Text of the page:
J.D. Power: Data sharing improves customer satisfaction

Shared-data plans make for more satisfied customers when it comes to an operator's customer-care service, according to a fresh report from J.D. Power.

The company's semi-annual assessment of wireless customer care found that overall satisfaction among customers on shared-data plans--which offer varying volumes of data for multiple devices as well as unlimited voice and text--is 778 on a 1,000-point scale. Customers on more traditional service and data plans scored 750 in terms of overall satisfaction.

J.D. Power attributed the difference in satisfaction levels to the profile of shared-data plan customers, particularly those who jumped at the chance to sign up for the plans once they were offered. "Not only are customers with shared data plans more loyal than those without a shared data plan, but they also have a more positive perception of their carrier, in addition to spending approximately $30 more per household overall," said Kirk Parsons, J.D. Power senior director of wireless services.

Verizon Wireless' (NYSE:VZ) Share Everything and AT&T's (NYSE:T) Mobile Share pricing packages represented innovations in mobile-broadband tariffing when they were introduced last year. Despite misgivings from critics, who charge the offers are confusing and expensive, shared-data plans are gaining traction. AT&T said that as of the end of the fourth quarter more 6.6 million customers, or 9 percent of its postpaid subscribers, had signed up for its Mobile Share plans. Verizon, which launched its Share Everything plans at the end of June, said that as of the end of the fourth quarter 23 percent of its postpaid customers were on the plans.

However, the operators may be dealing with higher call center costs as customers switch to data-sharing plans. Full-service customers on the plans contacted their wireless carriers more often during the past six months than did those with non-data share plans.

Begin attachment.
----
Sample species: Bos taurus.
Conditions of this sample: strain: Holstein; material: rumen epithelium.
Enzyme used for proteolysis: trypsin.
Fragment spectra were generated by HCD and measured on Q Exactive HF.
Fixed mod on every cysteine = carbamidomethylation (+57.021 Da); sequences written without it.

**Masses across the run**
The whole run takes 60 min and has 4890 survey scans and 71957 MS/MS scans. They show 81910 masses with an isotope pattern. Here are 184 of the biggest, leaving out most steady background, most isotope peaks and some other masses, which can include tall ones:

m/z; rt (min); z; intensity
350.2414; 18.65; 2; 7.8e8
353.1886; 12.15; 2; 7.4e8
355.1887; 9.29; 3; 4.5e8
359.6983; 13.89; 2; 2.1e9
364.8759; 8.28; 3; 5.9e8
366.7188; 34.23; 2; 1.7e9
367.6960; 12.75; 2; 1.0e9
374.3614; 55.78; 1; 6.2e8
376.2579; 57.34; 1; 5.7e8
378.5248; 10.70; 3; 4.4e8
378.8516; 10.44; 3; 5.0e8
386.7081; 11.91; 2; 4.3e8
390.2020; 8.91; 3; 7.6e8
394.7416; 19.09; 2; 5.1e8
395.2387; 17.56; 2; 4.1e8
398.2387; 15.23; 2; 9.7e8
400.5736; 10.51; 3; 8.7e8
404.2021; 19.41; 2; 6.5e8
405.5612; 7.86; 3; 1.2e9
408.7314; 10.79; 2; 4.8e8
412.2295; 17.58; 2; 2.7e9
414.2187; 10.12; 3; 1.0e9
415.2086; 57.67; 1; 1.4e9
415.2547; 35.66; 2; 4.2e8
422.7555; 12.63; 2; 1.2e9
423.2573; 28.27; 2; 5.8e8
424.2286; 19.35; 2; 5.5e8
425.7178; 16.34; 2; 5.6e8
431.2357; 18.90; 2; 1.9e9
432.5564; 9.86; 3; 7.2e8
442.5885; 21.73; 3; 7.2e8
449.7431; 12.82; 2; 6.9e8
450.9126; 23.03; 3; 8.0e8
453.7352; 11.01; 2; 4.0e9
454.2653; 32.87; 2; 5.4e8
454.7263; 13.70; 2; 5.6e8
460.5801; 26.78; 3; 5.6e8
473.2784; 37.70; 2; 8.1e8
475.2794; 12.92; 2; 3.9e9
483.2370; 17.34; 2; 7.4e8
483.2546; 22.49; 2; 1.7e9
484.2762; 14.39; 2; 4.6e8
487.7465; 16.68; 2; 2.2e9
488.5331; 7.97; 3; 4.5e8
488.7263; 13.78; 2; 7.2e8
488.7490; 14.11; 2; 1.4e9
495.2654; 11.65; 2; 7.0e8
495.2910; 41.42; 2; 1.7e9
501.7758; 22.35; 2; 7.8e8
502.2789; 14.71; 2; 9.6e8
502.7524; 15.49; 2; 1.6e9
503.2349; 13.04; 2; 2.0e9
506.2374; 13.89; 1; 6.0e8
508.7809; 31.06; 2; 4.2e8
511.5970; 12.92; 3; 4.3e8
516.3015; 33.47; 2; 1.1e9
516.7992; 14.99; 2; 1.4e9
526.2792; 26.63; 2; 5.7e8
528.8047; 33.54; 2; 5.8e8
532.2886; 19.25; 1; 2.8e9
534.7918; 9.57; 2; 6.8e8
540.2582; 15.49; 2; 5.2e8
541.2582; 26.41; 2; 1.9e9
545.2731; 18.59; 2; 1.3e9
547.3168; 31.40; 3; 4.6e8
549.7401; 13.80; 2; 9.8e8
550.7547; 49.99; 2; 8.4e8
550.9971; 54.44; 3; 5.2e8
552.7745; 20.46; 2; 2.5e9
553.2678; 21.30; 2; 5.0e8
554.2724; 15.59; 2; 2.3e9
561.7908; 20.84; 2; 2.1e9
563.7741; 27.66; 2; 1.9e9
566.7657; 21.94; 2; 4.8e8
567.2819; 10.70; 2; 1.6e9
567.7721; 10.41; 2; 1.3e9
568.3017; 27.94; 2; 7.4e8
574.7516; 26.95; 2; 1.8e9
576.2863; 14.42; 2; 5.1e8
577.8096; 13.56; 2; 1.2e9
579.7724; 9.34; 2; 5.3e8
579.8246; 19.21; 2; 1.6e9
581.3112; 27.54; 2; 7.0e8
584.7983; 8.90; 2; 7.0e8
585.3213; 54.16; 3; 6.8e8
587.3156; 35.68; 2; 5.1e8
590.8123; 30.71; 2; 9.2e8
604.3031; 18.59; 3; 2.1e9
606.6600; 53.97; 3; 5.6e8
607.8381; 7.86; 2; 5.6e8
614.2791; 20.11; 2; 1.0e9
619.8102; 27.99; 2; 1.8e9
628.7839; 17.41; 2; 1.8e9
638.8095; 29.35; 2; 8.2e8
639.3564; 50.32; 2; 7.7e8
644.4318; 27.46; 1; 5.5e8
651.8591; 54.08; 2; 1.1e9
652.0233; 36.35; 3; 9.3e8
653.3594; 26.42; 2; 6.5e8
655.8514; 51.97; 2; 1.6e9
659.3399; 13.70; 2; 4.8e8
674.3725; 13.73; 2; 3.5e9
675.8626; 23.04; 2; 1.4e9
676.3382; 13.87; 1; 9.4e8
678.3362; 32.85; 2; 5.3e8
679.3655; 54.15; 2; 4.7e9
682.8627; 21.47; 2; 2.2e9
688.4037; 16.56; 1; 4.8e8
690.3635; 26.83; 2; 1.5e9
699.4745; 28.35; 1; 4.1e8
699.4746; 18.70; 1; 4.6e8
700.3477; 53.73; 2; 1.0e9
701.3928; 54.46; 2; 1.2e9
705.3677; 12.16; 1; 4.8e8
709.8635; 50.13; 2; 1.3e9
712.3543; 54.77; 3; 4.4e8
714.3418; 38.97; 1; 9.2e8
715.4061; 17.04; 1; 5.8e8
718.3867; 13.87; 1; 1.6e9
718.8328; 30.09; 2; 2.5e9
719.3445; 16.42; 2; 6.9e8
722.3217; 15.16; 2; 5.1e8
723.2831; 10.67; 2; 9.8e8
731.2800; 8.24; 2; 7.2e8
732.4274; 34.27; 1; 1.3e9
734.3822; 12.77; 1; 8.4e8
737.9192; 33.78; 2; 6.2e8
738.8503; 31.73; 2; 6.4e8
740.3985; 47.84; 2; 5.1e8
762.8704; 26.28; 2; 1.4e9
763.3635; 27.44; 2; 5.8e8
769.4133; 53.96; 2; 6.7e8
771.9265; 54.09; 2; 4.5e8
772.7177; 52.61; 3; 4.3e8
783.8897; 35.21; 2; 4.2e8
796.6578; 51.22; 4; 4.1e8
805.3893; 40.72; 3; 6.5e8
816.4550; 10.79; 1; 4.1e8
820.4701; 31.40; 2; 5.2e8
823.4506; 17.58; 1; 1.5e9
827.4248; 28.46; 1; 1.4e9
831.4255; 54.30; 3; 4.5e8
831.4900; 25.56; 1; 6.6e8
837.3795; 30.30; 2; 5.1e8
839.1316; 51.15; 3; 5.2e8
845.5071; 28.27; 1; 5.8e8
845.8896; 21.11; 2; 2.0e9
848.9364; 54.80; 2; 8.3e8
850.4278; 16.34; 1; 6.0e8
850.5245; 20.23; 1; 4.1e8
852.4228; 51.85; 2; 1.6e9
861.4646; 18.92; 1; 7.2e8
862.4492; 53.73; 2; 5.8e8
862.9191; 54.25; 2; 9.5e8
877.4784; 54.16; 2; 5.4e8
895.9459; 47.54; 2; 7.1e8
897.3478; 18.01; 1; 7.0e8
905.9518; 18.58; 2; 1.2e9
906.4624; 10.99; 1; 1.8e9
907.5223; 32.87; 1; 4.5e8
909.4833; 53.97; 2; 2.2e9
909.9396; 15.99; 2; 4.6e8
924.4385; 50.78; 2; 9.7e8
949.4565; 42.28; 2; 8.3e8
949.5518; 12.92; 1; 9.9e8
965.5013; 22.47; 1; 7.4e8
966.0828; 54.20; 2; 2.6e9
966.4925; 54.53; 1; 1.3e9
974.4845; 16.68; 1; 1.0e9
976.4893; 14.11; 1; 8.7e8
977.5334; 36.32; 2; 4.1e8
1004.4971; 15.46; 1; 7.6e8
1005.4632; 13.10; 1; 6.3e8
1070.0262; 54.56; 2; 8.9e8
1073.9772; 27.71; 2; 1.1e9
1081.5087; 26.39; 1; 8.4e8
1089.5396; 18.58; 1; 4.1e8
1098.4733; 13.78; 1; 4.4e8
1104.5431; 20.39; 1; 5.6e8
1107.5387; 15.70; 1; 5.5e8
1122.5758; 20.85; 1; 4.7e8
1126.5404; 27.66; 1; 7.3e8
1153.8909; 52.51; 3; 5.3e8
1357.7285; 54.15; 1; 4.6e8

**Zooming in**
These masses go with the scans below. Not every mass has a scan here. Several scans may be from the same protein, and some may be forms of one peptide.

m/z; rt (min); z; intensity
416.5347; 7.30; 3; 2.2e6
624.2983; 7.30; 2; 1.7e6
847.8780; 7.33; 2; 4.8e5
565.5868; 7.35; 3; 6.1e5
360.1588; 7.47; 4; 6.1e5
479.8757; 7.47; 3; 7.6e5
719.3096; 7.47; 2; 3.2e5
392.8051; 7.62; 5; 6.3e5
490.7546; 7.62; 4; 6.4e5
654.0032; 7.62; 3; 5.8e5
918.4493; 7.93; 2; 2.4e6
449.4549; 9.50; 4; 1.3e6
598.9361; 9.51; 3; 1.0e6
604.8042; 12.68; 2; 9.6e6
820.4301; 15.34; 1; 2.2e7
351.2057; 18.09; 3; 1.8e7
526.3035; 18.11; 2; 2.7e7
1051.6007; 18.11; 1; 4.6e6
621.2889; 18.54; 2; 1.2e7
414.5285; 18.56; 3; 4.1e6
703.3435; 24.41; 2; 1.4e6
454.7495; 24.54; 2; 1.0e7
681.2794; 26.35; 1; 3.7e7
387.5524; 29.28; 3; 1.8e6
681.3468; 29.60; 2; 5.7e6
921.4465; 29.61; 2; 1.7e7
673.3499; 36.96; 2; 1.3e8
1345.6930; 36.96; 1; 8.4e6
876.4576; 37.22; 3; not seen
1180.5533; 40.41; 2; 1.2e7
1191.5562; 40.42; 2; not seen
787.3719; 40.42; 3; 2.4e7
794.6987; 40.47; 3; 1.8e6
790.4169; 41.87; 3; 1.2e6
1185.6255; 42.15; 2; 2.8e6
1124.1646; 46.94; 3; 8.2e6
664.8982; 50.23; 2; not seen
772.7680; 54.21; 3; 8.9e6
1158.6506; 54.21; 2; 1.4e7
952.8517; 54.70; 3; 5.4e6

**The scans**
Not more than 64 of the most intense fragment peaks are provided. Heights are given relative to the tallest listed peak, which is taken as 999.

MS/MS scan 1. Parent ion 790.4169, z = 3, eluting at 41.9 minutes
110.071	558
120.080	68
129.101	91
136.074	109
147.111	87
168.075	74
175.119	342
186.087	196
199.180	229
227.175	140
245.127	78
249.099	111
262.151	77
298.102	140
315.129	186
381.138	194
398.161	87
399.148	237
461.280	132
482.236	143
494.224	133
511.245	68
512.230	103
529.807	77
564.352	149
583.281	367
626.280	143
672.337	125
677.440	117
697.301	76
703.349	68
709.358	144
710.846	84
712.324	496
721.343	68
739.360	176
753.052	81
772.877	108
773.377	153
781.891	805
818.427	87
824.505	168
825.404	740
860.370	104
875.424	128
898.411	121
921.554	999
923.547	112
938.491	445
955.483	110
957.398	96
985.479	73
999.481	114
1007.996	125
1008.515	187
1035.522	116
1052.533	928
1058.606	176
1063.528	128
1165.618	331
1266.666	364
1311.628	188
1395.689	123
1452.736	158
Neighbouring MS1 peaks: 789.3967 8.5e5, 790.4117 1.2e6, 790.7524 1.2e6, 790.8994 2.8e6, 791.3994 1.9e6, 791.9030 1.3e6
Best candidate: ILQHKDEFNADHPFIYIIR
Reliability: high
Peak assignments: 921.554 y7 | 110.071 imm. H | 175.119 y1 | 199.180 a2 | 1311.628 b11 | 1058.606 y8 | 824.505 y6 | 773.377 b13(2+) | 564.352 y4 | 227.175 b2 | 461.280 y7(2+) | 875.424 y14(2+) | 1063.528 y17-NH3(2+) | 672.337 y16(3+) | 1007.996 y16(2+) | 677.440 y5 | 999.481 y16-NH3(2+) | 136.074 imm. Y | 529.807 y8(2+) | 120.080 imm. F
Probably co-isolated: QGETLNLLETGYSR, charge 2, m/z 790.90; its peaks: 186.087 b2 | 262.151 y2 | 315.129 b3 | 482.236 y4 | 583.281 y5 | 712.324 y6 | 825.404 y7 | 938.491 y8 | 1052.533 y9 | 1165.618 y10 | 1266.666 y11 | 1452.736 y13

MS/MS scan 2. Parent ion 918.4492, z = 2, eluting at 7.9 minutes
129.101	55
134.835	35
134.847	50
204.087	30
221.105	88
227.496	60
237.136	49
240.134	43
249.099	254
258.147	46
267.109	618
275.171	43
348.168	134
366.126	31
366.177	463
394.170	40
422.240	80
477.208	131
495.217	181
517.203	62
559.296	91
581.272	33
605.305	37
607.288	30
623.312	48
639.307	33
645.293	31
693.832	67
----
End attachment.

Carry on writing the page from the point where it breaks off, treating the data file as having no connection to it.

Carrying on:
"It's not unexpected that customers who change or upgrade to these new mobile data share plans would initially be more likely to contact their carrier with questions or problems, particularly concerning how these service plans may potentially alter usage habits," said Parsons.

Shared-data plans appear to be gaining momentum. Although Sprint Nextel (NYSE:S) and T-Mobile USA are attempting to steal market share from AT&T and Verizon by using unlimited data offerings, a recent report from Strategy Analytics indicates many smartphone owners are actually seeking more pricing customization. More than 50 percent of U.S. smartphone owners who say they have unlimited data showed interest in plans that allow customization, speed guarantees or family data-sharing plans for multiple devices, said the firm.

In terms of operator customer-care rankings, J.D. Power placed Verizon Wireless at the top of its full-service carrier list for the fourth consecutive reporting period. Among non-contract carriers, MetroPCS (NYSE:PCS), which is being acquired by T-Mobile, ranked highest in overall wireless customer-care satisfaction.

For more:
- see this J.D. Power release
- see this NBC News article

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Correction, Feb. 12, 2013: This article originally incorrectly stated that Verizon did not provide a figure for what percentage of its customers were on its Share Everything plans at the end of the fourth quarter. Verizon said 23 percent of its posatpid customers were on the plans at the end of the fourth quarter.